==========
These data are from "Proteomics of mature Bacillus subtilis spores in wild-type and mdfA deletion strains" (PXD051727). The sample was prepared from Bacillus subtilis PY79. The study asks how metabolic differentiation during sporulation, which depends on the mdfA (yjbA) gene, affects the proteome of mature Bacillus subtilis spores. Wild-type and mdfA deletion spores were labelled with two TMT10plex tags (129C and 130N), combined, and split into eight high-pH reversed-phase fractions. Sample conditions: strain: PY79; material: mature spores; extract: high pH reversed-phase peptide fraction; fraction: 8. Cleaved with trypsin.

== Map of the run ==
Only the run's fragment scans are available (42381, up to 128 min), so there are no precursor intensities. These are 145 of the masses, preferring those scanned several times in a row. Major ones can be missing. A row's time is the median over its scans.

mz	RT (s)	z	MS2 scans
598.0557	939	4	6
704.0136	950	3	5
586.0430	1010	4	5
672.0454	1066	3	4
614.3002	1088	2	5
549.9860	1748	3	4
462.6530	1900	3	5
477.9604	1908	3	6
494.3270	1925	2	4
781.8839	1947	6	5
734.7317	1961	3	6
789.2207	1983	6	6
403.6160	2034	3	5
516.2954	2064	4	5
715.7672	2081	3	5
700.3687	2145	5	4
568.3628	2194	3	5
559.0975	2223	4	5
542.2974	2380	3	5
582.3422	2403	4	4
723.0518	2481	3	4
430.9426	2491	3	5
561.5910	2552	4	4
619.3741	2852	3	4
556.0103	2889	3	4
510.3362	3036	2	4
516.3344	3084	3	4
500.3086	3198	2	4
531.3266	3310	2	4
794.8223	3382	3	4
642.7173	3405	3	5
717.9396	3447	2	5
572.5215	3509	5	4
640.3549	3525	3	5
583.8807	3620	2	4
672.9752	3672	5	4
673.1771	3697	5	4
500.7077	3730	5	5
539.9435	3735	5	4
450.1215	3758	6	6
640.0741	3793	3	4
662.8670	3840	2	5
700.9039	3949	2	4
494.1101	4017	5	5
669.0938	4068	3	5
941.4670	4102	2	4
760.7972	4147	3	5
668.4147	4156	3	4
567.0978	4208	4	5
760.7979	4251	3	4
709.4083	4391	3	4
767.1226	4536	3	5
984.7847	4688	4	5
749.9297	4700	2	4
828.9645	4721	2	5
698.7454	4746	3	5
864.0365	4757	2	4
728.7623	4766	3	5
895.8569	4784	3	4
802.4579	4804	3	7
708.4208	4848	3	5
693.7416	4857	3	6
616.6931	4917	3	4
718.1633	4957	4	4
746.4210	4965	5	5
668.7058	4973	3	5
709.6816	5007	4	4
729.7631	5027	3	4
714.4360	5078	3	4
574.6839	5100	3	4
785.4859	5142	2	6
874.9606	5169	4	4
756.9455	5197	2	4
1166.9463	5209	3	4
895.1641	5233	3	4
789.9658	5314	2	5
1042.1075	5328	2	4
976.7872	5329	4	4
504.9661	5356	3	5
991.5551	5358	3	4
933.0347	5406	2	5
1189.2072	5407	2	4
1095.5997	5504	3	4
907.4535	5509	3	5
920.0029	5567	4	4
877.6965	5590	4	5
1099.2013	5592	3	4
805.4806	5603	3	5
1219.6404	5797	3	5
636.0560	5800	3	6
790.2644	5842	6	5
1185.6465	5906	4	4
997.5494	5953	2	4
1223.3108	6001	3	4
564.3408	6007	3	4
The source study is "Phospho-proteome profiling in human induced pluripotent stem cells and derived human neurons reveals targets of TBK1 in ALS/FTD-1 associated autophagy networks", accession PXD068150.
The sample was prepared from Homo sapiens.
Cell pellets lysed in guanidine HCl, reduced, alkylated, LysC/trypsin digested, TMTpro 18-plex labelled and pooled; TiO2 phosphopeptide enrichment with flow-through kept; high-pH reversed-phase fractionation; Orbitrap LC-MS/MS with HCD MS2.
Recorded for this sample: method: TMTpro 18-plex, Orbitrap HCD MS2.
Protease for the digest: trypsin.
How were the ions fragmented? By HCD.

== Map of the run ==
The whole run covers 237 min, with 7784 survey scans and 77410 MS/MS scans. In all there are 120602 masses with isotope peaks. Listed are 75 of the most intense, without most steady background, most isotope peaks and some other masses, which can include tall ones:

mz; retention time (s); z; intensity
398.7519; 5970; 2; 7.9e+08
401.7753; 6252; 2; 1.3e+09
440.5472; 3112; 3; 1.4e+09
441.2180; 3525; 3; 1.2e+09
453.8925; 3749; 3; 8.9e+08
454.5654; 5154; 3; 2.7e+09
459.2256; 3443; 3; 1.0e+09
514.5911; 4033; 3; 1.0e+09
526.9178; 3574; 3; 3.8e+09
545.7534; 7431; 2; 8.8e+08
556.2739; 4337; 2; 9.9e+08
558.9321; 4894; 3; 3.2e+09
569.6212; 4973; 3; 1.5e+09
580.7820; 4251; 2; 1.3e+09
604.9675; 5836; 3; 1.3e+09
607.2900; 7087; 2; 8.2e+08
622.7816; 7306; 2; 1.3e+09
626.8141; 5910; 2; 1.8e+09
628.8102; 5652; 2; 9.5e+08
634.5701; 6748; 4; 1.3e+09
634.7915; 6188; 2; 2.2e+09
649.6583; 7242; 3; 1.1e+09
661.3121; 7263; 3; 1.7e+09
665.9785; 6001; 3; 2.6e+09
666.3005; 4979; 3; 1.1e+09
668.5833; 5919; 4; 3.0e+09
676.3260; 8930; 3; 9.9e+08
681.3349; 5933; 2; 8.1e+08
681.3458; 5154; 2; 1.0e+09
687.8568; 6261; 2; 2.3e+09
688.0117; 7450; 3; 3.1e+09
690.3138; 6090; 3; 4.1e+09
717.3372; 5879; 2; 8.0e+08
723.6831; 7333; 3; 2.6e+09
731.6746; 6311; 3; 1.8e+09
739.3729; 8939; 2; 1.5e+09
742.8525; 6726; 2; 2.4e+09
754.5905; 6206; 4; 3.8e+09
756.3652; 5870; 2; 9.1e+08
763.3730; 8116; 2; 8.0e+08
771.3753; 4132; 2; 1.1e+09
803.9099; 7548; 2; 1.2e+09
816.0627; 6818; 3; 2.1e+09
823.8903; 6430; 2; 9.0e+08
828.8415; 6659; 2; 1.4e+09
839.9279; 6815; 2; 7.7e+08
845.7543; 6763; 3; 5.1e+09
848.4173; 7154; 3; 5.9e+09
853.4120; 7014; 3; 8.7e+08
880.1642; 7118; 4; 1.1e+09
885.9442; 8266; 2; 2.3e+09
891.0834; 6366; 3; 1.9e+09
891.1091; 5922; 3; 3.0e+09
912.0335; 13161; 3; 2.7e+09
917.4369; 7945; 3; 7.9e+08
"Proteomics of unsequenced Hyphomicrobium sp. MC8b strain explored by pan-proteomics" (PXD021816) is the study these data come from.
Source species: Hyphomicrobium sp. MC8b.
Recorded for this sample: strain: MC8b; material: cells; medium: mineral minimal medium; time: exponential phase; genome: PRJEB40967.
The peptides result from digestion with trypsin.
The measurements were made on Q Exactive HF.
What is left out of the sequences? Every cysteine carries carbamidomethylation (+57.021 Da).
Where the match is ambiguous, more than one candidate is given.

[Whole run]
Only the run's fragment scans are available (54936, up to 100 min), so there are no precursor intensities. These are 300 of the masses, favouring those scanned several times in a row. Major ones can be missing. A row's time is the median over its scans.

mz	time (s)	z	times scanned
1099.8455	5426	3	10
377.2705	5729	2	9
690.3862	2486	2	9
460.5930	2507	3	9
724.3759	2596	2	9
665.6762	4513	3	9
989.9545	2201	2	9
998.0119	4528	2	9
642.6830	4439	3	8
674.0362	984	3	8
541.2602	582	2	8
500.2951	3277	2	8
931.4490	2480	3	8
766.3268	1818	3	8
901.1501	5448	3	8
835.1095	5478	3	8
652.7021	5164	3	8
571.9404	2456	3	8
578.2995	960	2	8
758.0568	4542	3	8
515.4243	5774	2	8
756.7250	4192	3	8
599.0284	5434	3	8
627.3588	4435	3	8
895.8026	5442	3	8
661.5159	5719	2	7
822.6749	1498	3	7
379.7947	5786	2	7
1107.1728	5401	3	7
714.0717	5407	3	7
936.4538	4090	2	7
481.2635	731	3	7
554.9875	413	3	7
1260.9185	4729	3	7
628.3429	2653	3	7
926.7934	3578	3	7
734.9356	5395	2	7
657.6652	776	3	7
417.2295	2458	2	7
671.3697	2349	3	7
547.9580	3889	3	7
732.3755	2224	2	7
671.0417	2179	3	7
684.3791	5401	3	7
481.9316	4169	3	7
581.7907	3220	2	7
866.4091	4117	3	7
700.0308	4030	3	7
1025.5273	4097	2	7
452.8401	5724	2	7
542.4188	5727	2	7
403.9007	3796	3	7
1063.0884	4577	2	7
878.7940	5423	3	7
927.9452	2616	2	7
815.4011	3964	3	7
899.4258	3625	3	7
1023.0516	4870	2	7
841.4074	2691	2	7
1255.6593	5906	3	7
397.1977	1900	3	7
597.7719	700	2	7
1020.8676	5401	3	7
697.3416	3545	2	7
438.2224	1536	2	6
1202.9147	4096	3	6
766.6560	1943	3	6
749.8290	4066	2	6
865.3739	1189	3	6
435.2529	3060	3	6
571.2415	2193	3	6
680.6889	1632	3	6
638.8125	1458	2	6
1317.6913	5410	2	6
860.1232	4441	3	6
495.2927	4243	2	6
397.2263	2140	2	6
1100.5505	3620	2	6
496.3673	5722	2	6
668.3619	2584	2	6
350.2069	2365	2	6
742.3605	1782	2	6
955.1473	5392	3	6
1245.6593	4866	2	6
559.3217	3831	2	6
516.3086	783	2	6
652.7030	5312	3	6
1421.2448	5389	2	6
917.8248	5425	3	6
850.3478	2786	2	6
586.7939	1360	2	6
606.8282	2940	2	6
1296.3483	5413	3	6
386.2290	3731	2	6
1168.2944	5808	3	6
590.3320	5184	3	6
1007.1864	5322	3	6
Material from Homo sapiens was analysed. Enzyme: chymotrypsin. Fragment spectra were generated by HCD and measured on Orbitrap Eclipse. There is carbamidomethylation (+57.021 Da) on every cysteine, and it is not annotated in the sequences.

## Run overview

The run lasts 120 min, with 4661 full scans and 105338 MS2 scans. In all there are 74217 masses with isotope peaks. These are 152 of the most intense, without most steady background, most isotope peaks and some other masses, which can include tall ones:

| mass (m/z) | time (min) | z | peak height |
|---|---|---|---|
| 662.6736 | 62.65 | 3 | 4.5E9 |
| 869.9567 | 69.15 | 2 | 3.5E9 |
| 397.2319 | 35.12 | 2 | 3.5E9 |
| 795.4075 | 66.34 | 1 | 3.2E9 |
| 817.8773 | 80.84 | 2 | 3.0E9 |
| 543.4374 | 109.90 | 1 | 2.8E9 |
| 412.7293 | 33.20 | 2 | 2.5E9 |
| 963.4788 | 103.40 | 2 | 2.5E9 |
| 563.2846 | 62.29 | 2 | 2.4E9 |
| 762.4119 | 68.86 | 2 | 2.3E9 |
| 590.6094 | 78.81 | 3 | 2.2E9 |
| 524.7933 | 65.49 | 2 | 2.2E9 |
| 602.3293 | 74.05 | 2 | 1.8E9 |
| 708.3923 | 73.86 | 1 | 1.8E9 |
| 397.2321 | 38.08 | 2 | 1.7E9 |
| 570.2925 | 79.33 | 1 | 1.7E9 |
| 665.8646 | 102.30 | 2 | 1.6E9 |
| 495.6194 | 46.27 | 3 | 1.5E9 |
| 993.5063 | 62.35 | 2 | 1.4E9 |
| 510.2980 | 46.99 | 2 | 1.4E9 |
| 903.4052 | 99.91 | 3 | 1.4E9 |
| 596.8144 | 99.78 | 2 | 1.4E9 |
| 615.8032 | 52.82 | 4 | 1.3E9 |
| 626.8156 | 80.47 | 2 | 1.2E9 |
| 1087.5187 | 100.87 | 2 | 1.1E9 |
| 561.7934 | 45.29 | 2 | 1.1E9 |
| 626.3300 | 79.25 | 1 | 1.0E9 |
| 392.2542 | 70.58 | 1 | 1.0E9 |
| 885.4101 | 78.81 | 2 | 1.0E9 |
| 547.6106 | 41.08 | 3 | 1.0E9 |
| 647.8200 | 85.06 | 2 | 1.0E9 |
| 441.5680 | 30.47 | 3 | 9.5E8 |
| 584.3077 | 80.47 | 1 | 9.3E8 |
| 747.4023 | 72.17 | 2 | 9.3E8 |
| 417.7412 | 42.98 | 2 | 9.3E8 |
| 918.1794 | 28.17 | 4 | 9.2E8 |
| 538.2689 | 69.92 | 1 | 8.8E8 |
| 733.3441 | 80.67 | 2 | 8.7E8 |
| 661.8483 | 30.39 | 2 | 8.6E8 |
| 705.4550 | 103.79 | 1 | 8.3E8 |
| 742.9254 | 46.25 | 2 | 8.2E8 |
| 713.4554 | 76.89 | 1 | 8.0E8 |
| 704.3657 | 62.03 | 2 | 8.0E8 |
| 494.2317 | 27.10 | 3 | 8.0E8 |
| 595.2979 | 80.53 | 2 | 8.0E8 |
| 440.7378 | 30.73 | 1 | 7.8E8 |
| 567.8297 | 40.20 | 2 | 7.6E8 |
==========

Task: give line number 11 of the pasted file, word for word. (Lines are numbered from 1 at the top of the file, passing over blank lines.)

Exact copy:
462.6530	1900	3	5